Robin Hilton

The best film scores walk a delicate line: They help propel the story, guide an audience's emotions and are also often a distinct character, with a role and voice as important as any actor's — but they also have to do all that without getting in the way, or drawing too much attention.

Music For Healing

Nov 17, 2015

Music can provide a space for healing, feeling and thought. Following the terrorist attacks in Paris, including at a show in that city's Bataclan concert hall, we were compelled to play music with a meditative tone, songs that allow space and time for reflection. A tune Bob Boilen found himself playing all weekend was by Hiya Wal Âalam, a band featuring members from Tunisia, Palestine and Sweden. It's culture-blending music and perfectly pensive.

Shovels & Rope's new album of covers, Busted Jukebox Vol. I, took a village to create. The folk-rock duo of Cary Ann Hearst and Michael Trent called in their talented friends and collaborators to tackle songs from Elvis Costello, Nine Inch Nails and Guns n' Roses, just to name a few. Each tune is imbued with Shovels & Rope's signature sound and the individual influence of the guests on each track.

This week's All Songs Considered is an emotional roller coaster. Hosts Bob Boilen and Robin Hilton start off mellow with the sweet, acoustic Many Rooms, only to pull the rug out from under it with a monstrously good tune from Grimes. Then we've got intricate Ethiopian accordion rhythms from Hailu Mergia, a piece full of anguish and beauty from the Manchester band Money and a thick, shoe-gazey song from Shmu to close out the whirlwind of frenzied feelings.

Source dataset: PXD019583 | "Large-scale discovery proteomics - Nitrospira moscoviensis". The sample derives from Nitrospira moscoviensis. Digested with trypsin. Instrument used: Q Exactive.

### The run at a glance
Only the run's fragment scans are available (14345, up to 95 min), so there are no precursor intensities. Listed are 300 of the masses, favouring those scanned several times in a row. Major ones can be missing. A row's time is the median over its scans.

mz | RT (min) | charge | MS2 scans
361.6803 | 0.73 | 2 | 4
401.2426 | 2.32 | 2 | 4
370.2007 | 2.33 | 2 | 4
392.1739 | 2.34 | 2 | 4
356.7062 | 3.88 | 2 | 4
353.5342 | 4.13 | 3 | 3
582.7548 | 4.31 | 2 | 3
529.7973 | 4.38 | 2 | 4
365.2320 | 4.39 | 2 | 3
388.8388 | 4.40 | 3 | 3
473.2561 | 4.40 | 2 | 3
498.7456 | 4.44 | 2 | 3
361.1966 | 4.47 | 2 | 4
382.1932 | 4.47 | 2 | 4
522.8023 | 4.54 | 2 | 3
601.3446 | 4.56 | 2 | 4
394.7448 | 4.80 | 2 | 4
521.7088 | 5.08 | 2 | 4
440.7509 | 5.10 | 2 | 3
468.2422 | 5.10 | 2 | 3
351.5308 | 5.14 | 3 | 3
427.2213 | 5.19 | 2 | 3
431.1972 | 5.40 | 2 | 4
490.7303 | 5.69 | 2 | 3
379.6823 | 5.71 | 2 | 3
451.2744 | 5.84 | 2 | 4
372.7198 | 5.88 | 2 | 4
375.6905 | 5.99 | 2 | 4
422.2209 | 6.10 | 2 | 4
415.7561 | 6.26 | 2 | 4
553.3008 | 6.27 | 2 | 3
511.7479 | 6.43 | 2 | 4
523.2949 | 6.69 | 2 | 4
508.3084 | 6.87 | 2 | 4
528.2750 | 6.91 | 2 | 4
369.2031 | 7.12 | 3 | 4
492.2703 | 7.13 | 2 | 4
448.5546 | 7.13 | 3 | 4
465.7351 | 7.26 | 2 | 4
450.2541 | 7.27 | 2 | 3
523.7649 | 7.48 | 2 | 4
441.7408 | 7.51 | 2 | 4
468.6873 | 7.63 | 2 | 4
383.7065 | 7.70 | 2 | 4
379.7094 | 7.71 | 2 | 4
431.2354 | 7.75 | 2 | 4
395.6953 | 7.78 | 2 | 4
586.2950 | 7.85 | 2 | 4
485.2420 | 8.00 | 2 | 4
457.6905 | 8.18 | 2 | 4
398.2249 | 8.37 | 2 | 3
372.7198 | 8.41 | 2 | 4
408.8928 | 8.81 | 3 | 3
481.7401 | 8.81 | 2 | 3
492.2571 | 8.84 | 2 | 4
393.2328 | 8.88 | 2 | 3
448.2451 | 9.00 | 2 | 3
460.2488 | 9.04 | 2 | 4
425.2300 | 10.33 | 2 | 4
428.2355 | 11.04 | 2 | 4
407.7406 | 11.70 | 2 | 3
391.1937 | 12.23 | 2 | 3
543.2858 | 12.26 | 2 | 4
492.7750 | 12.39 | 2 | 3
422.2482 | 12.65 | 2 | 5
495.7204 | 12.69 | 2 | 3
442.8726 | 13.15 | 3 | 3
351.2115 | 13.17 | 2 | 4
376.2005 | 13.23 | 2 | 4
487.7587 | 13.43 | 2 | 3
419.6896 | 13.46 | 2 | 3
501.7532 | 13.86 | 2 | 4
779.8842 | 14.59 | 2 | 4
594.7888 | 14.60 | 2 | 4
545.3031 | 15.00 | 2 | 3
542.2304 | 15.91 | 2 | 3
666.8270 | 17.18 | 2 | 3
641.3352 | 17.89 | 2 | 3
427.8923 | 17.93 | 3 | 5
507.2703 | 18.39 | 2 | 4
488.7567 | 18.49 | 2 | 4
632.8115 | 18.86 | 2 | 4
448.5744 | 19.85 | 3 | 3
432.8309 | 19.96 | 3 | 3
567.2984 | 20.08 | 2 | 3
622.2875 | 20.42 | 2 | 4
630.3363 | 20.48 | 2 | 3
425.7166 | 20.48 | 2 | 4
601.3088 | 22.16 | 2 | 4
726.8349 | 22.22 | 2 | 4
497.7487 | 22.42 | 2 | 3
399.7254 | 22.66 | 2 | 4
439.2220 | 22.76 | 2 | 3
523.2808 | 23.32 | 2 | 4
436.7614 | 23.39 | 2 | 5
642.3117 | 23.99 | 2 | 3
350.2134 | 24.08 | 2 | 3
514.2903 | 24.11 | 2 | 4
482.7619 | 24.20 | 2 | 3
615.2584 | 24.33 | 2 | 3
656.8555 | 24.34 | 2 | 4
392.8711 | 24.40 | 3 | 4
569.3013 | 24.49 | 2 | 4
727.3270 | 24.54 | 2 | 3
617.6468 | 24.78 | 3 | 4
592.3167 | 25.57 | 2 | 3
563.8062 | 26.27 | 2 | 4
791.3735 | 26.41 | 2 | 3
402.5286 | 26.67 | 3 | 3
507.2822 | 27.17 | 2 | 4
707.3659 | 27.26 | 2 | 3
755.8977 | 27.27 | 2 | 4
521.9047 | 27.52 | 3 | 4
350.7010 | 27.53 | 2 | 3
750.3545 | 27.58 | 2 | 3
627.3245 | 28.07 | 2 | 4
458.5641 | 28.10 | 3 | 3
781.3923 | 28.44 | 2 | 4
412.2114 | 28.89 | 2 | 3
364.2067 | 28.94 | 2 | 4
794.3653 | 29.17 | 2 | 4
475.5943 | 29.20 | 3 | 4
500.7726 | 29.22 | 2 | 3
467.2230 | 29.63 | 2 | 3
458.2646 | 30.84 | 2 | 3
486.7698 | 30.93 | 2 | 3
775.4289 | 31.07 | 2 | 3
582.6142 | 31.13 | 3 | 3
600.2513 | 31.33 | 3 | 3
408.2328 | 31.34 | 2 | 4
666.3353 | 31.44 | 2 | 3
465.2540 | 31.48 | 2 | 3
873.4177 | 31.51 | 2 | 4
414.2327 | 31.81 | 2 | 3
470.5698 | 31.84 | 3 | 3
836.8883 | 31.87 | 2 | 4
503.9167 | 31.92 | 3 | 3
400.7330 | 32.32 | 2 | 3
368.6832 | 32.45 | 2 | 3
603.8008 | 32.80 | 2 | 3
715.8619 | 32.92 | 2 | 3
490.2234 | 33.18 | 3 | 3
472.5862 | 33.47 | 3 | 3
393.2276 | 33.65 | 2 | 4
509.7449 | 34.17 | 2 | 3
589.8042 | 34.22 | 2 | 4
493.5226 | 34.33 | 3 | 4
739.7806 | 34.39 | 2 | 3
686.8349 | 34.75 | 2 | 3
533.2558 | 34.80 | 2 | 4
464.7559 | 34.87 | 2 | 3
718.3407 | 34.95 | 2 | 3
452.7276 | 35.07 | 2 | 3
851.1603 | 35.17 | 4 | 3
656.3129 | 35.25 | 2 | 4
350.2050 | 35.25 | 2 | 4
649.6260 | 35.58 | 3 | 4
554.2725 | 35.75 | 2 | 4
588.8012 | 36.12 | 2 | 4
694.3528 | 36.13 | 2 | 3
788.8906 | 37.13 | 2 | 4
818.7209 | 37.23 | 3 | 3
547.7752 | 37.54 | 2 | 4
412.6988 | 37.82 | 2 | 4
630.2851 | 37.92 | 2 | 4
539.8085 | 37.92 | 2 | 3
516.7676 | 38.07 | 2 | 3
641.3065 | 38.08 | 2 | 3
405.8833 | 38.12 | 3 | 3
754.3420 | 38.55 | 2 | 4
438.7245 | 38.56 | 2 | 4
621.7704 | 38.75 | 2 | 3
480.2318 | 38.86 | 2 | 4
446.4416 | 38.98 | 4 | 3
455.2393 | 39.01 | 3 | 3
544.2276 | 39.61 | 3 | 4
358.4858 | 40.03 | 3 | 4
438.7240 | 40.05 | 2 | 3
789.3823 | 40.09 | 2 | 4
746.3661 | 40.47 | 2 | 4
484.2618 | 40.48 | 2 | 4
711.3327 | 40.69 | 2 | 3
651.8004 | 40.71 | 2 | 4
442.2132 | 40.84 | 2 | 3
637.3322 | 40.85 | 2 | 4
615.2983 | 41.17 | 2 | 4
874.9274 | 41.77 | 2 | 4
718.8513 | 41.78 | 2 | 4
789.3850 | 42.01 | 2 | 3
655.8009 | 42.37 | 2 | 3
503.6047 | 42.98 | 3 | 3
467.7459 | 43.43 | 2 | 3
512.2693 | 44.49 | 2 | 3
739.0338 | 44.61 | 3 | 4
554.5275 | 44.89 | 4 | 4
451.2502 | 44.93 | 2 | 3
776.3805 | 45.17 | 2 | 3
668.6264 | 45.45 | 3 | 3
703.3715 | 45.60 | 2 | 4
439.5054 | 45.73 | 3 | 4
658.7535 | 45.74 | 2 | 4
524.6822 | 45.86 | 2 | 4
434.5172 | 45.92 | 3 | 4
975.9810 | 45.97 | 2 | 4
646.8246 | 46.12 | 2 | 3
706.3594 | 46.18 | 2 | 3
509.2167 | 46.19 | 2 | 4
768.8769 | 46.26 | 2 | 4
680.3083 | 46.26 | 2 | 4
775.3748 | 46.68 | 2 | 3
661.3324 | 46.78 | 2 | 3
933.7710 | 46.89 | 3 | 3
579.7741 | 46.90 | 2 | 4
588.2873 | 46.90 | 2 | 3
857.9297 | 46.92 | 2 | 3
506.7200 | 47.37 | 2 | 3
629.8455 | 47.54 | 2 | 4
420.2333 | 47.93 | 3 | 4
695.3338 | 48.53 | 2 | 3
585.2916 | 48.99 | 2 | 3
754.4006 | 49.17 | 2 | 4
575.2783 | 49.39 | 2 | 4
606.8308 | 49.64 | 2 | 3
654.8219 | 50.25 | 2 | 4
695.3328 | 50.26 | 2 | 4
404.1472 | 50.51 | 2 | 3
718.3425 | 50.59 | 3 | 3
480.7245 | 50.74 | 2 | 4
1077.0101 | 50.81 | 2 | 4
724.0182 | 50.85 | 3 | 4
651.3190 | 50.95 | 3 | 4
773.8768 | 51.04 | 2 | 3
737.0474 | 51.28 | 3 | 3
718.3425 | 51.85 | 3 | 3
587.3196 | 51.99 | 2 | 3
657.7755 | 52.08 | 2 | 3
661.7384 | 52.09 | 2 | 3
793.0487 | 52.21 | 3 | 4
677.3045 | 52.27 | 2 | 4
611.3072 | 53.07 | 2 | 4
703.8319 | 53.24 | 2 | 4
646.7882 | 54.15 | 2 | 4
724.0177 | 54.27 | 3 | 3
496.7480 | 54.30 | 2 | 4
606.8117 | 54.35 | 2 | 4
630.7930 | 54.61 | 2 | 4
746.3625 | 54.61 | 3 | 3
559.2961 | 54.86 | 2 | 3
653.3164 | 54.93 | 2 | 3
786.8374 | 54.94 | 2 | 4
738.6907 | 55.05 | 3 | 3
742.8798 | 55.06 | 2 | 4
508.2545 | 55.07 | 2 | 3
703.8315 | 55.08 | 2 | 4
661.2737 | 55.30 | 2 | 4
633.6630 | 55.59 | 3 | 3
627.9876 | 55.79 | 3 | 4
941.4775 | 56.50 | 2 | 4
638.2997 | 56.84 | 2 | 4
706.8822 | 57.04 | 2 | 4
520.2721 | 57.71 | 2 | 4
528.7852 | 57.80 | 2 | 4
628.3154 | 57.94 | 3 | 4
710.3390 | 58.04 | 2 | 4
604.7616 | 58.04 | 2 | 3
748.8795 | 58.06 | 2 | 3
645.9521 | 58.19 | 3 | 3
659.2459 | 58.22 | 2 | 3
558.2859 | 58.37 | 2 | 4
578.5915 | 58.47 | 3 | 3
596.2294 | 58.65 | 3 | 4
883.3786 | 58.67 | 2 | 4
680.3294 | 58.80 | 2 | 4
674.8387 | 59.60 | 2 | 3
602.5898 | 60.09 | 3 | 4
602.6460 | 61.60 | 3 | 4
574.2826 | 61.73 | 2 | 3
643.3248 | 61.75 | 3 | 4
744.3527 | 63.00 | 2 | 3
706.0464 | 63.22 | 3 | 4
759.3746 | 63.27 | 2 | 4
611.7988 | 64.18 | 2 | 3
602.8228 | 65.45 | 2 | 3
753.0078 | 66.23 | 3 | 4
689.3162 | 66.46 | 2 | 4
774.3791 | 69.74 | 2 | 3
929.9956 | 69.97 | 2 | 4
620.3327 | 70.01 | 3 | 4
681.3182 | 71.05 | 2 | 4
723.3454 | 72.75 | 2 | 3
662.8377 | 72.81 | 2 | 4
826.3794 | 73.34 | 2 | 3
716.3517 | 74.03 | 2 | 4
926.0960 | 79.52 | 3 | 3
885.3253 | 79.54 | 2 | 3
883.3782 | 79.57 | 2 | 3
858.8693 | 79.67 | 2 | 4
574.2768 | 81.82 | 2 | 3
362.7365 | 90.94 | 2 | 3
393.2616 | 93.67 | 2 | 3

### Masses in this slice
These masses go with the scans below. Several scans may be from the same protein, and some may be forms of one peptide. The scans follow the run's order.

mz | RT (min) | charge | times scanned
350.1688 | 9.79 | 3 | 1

On our most recent episode of All Songs Considered I noted that Sharon Van Etten can be heard on a new ad for Corona beer, and that a number of my favorite musicians have sold their songs for commercials.

On this week's All Songs Considered, Robin starts the show with a question: What bands have you discovered and fallen in love with from commercials? His first pick, Chairlift, has come a long way since its 2008 ad for the Apple iPod Nano.

Andy Shauf is a gifted storyteller. Earlier this year the Saskatchewan-based singer-songwriter put out one of 2015's most breathtaking albums, called The Bearer Of Bad News — an appropriately titled collection of mostly grim tales about small town drug addicts, murderous lovers and other weary underachievers.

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